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Research into brain cells is revealing more about the potential causes of Alzheimer’s disease. Luis Alvarez/Getty Images
  • Alzheimer’s disease is the most common form of dementia.
  • The precise causes of the condition are still being fleshed out.
  • For many years, scientists have concentrated on the role of proteins, but this focus is shifting.
  • A new study concludes that lipid droplets in specific brain cells may be critical.

Characterized by neurodegeneration and a progressive loss of thinking skills, Alzheimer’s disease still holds many mysteries.

Globally, 55 million people are affected by dementia and by 2050 experts expect this figure to be 139 million.

Despite years of research, the precise mechanisms has been elusive.

A recent study, however, adds another piece to the puzzle.

For the past few decades, scientists have focused on protein build-up in neurons as the lynchpin of Alzheimer’s. So-called plaques and tangles coalesce in neurons and these hallmarks are linked to brain cell death.

Scientists recently designed drugs to clear these proteins, but they are not the silver bullet that many people hoped for.

More recently, the focus has shifted toward the role of lipid droplets in brain cells.

A new study published in the journal Nature examines links between Alzheimer’s risk genes and lipid droplets in microglia, which are immune cells in the brain.

The gene most strongly correlated with risk is the APOE gene. There are various forms of this gene and the one that carries the highest risk is APOE4.

APOE is involved in lipid processing and in people with Alzheimer’s, the gene’s activity is ramped up in microglia.

The increased activity by APOE causes lipid droplets to build up within the cells. However, to date, it has been unclear whether this buildup is protective, benign, or harmful.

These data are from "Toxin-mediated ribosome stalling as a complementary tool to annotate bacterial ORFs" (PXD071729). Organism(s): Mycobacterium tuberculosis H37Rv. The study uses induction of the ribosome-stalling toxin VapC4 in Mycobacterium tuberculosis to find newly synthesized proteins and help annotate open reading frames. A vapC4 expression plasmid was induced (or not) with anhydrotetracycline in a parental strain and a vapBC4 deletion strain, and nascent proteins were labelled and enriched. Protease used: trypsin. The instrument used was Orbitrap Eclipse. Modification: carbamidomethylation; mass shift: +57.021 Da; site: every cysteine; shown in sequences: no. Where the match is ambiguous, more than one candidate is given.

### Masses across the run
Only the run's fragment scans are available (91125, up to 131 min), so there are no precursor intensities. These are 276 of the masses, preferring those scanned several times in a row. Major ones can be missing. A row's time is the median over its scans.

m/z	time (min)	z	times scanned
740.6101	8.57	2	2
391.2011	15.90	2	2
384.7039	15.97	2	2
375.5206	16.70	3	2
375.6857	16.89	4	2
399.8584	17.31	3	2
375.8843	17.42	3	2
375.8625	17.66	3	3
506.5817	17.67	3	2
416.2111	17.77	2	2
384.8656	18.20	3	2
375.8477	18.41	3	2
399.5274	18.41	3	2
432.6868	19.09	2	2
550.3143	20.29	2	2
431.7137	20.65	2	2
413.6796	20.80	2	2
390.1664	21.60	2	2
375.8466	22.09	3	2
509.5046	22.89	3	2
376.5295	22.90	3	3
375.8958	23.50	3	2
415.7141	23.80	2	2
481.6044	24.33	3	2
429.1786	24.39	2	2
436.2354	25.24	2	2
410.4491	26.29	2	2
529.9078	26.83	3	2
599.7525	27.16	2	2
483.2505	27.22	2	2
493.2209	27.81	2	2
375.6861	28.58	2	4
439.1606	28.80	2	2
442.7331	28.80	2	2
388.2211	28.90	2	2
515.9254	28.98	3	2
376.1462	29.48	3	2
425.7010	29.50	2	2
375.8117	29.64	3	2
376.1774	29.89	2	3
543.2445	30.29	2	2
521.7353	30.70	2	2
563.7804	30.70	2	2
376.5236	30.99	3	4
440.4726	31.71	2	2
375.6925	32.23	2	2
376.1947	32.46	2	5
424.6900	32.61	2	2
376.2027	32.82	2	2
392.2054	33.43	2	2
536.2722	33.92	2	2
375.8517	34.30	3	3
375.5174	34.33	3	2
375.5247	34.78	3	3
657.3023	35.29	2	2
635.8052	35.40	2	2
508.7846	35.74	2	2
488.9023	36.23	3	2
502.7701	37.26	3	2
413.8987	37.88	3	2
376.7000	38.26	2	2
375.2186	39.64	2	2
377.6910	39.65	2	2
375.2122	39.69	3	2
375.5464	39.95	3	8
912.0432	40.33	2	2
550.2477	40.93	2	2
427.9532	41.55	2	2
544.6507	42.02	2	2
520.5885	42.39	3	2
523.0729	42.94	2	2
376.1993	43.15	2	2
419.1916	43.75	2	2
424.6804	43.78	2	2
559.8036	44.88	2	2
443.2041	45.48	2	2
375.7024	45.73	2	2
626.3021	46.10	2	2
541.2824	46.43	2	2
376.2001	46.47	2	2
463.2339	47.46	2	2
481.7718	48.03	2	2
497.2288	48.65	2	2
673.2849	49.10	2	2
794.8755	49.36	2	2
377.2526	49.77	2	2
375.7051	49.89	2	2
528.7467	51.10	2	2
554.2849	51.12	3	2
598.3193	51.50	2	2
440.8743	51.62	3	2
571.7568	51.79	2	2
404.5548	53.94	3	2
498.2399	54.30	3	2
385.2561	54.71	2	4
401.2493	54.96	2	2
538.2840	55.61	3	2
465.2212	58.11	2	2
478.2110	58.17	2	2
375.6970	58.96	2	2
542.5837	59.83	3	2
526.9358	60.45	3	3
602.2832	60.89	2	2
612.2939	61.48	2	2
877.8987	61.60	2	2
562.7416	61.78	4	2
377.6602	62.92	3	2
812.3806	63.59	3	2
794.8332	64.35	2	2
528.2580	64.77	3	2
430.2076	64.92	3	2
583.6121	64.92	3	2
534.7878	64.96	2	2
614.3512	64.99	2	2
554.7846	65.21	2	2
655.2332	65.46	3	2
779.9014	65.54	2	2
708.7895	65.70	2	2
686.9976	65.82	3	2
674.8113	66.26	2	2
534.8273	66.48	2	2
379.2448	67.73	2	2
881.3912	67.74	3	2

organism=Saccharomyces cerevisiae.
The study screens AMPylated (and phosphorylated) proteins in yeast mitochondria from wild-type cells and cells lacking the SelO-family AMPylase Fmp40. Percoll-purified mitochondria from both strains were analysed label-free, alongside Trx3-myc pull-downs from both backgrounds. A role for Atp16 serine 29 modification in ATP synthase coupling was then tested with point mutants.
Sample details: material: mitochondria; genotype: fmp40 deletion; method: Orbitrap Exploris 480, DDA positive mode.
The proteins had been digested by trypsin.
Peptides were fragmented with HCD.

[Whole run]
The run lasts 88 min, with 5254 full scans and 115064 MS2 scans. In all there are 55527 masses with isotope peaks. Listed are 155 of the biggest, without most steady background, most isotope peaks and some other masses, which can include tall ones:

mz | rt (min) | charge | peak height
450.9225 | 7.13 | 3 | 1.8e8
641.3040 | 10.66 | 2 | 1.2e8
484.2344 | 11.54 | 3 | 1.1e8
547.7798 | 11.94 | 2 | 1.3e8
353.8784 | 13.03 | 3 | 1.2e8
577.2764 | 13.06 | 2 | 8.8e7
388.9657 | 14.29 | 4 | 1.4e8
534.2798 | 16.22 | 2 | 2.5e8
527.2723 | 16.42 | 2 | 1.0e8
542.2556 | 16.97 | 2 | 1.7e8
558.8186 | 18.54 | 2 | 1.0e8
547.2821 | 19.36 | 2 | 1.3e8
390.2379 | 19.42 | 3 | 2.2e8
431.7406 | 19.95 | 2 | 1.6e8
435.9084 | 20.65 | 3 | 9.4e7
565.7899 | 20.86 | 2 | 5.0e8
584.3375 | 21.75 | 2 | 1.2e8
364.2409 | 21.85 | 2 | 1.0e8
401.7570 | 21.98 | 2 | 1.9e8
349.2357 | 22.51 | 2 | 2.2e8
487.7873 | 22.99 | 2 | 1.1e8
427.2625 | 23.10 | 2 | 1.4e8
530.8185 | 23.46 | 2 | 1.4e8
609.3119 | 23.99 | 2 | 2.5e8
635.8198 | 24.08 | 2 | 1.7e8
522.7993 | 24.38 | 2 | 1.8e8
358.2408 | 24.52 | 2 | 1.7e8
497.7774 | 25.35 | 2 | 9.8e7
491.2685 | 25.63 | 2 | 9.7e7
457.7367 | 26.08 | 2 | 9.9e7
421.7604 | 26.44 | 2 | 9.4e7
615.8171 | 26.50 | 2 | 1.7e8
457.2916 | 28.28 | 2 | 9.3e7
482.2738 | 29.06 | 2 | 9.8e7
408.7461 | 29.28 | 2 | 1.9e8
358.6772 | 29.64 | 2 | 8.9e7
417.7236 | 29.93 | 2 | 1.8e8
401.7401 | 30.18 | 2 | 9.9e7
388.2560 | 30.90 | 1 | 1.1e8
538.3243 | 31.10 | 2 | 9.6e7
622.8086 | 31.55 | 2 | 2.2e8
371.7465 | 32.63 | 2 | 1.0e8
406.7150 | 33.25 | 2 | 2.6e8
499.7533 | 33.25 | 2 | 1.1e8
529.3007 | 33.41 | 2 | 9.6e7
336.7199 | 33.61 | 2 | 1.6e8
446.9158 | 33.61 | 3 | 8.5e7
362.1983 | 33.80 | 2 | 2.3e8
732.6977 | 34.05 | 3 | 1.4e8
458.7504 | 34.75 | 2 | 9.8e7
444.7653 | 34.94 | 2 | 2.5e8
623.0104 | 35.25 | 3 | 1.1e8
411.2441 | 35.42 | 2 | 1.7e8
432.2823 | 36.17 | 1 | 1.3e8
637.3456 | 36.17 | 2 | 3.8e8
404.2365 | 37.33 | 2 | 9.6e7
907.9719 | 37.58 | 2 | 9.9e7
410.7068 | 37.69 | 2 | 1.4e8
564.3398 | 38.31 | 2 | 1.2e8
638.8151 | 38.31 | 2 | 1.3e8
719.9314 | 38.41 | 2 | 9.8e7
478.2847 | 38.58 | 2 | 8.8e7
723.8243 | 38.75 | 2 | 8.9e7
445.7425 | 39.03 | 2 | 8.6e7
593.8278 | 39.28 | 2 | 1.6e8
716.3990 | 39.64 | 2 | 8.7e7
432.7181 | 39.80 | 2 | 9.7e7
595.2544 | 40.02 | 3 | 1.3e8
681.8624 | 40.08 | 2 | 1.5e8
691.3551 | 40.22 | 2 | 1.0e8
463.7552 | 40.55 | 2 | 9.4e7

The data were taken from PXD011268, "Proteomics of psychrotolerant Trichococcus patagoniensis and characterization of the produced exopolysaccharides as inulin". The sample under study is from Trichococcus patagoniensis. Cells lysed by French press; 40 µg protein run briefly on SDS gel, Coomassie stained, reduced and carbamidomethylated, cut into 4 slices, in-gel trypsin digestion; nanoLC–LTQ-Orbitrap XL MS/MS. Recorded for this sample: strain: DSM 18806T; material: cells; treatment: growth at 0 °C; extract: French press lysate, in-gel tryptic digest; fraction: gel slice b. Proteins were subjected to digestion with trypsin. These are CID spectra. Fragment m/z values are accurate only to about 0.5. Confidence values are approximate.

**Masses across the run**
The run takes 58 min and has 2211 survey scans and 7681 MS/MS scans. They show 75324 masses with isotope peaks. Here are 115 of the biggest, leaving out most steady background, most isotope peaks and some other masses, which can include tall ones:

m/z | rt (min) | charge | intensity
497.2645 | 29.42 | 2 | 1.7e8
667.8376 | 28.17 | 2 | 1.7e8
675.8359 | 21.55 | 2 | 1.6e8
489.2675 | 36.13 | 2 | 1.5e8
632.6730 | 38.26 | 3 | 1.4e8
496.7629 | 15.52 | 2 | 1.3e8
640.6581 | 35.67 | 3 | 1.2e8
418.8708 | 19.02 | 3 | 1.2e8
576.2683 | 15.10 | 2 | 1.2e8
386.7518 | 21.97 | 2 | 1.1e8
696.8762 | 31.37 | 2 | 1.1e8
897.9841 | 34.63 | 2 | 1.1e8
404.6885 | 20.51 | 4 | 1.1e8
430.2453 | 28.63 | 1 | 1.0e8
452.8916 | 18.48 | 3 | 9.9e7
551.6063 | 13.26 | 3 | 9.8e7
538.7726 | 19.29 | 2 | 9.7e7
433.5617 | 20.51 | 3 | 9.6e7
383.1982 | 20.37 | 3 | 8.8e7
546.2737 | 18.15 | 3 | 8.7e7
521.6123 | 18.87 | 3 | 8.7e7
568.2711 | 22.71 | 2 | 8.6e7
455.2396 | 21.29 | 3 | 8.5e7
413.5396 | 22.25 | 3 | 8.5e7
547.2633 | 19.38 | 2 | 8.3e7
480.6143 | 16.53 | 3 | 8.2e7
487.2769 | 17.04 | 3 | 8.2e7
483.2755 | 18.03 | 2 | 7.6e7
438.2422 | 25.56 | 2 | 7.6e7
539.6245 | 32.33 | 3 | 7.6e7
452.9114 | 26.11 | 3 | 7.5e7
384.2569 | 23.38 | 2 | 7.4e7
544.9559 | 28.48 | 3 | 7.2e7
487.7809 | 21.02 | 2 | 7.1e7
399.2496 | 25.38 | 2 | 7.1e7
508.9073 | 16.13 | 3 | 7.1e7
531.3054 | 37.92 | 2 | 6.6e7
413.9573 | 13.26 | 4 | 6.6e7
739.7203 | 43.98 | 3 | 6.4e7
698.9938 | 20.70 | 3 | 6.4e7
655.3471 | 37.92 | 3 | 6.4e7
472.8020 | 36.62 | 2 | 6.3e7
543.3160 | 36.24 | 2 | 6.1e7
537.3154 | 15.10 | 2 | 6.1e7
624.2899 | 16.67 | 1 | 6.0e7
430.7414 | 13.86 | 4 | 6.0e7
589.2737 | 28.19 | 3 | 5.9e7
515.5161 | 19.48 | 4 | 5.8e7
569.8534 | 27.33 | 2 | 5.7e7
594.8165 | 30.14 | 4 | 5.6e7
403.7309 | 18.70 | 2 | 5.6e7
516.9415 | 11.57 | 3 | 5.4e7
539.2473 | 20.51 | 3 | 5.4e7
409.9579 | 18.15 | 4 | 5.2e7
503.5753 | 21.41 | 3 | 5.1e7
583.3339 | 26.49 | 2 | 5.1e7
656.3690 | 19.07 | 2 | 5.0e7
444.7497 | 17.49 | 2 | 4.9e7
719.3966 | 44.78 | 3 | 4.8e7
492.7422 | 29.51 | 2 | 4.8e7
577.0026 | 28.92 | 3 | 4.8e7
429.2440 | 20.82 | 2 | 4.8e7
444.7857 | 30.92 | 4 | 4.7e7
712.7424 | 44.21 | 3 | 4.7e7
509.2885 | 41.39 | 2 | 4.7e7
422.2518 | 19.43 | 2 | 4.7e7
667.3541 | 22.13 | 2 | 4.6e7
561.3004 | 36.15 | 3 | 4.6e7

To investigate, the researchers analyzed brain tissue from people who died with Alzheimer’s and a control group who did not have Alzheimer’s.

They measured gene expression within single cells to understand which genes are “turned on.”

Medical News Today spoke with one of the study’s authors, Michael Haney, PhD, an assistant professor in the department of pathology at Perelman School of Medicine at the University of Pennsylvania.

He was surprised that ACSL1, “a key regulator of lipid droplet formation,” was “one of the most upregulated genes in microglia.”

“This is interesting because Alois Alzheimer himself,” who first described the condition, “noted lipid bodies in glia in his patients’ brains over 100 years ago, but this has received little attention,“ Haney explained.

Next, the researchers used a staining technique to see where in the brain these lipid droplet-filled cells were situated.

They said they found that these lipid-containing cells were clustered around protein plaques. This could mean that plaques play a role in lipid accumulation.

To test this theory, the scientists treated microglia with amyloid fibrils, a major component of protein plaques associated with Alzheimer’s.

When they did this, there was a “strong increase” in lipid droplet accumulation, which was particularly pronounced in the presence of APOE4.

Taken together, the authors believe their study “opens the possibility for a new hypothesis for [lipid droplet]-mediated pathogenesis” in Alzheimer’s.

Speaking with MNT, Haney summarized their results:

“We believe that when microglia encounter the protein buildup common in Alzheimer’s disease, a pro-inflammatory state is triggered in the microglia, which leads to the up-regulation of lipid synthesis enzymes and lipid accumulation in structures known as lipid droplets.”

While lipid accumulation in microglia is a novel finding, scientists have seen this response before. “It also occurs outside the brain when immune cells encounter bacteria,” explained Haney.